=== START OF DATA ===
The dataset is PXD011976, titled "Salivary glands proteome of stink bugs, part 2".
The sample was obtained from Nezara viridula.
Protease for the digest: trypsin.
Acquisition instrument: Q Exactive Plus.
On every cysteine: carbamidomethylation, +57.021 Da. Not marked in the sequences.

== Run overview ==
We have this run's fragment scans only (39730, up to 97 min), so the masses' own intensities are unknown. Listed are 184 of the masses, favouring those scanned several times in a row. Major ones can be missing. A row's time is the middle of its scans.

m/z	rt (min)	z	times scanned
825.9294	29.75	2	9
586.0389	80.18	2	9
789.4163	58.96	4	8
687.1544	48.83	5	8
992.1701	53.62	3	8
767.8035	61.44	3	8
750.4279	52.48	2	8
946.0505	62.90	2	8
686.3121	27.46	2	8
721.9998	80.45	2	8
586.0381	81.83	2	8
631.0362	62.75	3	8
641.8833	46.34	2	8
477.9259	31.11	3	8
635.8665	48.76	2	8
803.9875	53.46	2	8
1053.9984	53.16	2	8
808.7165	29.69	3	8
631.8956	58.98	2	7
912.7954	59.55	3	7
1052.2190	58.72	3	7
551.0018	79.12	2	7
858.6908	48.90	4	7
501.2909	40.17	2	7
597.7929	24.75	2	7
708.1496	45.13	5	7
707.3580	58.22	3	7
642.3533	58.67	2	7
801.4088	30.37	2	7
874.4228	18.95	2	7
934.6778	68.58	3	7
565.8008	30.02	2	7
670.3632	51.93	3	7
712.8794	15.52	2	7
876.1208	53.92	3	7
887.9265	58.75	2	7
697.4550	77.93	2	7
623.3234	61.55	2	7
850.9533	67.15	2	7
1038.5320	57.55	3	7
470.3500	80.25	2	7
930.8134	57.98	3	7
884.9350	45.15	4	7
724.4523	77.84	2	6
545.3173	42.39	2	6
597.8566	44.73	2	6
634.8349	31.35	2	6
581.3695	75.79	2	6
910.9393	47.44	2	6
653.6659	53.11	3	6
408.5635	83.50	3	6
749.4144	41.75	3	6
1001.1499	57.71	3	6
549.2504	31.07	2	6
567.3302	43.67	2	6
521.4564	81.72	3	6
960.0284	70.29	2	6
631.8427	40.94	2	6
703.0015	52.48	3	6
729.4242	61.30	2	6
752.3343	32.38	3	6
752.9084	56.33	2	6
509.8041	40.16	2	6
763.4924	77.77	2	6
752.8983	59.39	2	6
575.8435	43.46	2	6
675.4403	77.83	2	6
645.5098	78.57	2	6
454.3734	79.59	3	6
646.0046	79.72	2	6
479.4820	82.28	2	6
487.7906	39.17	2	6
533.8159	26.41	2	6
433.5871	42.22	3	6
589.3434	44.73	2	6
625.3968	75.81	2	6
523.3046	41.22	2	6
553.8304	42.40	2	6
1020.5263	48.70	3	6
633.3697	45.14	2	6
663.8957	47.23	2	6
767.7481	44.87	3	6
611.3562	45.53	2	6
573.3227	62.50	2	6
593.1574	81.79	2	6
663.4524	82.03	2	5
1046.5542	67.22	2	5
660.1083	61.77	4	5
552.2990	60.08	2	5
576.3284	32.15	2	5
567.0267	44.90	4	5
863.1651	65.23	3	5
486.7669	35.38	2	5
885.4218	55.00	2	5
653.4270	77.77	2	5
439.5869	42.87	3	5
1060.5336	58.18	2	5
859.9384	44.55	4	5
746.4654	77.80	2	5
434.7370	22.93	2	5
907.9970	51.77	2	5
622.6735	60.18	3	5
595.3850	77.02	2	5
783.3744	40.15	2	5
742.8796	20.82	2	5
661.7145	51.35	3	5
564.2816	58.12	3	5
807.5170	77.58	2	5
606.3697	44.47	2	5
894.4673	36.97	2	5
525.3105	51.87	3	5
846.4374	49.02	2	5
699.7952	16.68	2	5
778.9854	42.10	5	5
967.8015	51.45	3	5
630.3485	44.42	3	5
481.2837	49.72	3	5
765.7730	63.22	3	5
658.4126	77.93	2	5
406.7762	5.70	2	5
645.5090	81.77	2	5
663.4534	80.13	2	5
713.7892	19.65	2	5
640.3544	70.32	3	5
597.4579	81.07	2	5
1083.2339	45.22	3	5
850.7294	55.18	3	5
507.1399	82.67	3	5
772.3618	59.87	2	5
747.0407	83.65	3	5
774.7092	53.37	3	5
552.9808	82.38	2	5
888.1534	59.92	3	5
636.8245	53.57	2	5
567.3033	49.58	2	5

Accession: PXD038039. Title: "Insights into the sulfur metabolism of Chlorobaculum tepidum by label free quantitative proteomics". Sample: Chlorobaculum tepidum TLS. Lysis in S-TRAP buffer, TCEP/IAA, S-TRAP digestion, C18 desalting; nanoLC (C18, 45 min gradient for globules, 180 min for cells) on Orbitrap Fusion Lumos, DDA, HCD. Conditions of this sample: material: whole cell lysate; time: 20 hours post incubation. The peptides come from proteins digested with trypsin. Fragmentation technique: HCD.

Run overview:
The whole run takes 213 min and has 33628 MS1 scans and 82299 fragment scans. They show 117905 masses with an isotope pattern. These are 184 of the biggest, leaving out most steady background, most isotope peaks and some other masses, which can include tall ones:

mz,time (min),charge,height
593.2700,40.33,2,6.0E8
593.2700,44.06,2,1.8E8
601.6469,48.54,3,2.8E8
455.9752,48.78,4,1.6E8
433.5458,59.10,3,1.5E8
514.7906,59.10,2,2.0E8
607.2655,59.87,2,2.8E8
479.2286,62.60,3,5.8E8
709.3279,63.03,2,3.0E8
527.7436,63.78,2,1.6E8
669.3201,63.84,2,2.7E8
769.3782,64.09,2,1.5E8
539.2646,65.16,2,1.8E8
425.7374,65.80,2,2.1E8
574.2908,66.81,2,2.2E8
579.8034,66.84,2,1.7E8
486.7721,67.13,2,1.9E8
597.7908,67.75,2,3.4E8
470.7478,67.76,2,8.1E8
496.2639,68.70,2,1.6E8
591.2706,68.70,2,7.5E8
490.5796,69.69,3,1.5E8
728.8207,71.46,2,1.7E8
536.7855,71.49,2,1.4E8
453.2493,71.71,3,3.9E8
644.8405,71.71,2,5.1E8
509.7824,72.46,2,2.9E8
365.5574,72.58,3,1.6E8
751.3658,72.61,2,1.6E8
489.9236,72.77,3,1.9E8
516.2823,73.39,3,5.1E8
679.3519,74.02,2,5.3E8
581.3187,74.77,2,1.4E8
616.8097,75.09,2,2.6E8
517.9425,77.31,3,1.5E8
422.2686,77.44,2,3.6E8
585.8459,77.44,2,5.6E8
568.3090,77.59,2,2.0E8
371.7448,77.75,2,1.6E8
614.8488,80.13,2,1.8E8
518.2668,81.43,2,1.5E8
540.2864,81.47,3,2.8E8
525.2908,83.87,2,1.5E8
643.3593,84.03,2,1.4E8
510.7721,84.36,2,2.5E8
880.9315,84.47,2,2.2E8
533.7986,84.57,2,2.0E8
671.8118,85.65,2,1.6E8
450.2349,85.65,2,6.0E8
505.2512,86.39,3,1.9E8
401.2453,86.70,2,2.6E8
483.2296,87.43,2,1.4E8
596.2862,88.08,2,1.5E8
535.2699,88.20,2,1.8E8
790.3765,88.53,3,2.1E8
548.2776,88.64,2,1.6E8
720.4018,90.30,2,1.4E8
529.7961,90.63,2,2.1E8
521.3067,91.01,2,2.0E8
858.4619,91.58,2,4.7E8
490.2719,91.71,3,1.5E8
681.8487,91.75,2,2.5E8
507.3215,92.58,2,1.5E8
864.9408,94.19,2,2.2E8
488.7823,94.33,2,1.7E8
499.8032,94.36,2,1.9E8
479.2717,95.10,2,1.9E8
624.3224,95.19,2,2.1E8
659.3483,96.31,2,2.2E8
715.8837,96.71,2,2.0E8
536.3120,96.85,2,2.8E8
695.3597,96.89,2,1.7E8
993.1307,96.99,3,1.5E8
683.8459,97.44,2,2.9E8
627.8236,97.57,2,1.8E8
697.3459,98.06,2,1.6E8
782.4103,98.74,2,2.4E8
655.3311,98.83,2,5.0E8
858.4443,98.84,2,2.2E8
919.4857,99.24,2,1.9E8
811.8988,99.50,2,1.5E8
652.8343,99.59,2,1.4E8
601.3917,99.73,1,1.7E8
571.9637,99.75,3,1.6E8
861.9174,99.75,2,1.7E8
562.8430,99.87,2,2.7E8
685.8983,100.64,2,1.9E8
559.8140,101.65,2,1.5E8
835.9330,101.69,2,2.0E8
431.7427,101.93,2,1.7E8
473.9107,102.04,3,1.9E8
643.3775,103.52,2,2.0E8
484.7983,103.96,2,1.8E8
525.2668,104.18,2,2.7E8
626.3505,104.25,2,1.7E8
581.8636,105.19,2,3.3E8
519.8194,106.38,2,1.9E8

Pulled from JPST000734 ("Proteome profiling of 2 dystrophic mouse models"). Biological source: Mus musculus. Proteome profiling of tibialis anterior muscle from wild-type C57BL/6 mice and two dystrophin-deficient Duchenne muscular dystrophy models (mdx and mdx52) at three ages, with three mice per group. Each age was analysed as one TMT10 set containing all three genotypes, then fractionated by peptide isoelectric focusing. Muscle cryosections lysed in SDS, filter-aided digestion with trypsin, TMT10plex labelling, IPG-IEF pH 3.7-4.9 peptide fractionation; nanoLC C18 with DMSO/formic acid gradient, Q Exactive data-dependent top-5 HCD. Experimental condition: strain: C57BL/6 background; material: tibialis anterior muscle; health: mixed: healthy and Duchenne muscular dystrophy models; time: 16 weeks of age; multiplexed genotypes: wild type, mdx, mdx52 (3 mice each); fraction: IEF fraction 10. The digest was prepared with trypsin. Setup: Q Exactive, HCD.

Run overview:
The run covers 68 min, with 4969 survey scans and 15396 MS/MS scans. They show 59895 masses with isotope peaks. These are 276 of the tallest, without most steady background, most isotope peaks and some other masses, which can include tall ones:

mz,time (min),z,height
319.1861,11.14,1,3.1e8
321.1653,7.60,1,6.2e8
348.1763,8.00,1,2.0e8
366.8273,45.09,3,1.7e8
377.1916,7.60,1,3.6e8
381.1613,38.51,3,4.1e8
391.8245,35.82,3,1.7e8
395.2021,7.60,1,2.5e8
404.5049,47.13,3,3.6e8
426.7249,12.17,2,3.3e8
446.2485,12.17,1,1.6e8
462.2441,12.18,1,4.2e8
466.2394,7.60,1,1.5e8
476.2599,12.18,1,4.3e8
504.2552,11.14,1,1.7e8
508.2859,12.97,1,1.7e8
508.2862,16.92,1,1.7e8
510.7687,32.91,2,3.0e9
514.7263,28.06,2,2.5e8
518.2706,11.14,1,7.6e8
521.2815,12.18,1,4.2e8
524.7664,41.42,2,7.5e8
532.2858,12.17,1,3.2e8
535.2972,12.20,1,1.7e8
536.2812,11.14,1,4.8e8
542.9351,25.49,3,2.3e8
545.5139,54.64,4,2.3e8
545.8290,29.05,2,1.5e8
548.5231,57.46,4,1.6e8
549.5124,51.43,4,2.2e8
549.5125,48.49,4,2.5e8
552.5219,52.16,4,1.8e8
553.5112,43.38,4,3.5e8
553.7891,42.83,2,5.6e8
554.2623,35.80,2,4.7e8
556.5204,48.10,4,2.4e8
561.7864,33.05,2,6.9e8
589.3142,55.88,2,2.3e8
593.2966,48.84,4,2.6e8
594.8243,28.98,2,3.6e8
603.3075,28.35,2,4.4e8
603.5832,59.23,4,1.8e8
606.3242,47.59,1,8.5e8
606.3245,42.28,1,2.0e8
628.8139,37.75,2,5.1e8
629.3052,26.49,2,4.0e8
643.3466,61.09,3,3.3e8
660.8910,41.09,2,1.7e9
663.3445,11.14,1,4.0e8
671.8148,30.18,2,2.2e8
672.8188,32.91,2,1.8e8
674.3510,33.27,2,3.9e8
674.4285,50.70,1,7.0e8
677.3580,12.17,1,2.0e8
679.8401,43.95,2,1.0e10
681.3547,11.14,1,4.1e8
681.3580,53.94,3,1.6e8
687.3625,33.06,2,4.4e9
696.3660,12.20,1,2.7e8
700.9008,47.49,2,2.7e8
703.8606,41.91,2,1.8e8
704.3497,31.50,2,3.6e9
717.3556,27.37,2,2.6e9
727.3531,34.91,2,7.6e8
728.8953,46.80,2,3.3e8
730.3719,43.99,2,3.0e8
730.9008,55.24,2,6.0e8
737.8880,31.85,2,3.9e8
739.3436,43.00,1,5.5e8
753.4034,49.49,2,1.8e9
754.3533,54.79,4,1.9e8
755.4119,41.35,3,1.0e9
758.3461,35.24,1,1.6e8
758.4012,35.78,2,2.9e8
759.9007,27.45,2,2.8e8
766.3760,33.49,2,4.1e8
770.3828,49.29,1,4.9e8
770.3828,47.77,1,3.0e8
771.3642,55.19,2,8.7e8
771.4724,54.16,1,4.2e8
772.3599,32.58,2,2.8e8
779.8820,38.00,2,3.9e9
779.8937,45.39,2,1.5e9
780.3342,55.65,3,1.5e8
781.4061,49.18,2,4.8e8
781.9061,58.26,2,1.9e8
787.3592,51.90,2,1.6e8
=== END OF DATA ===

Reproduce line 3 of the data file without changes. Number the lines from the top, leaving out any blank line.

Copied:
Protease for the digest: trypsin.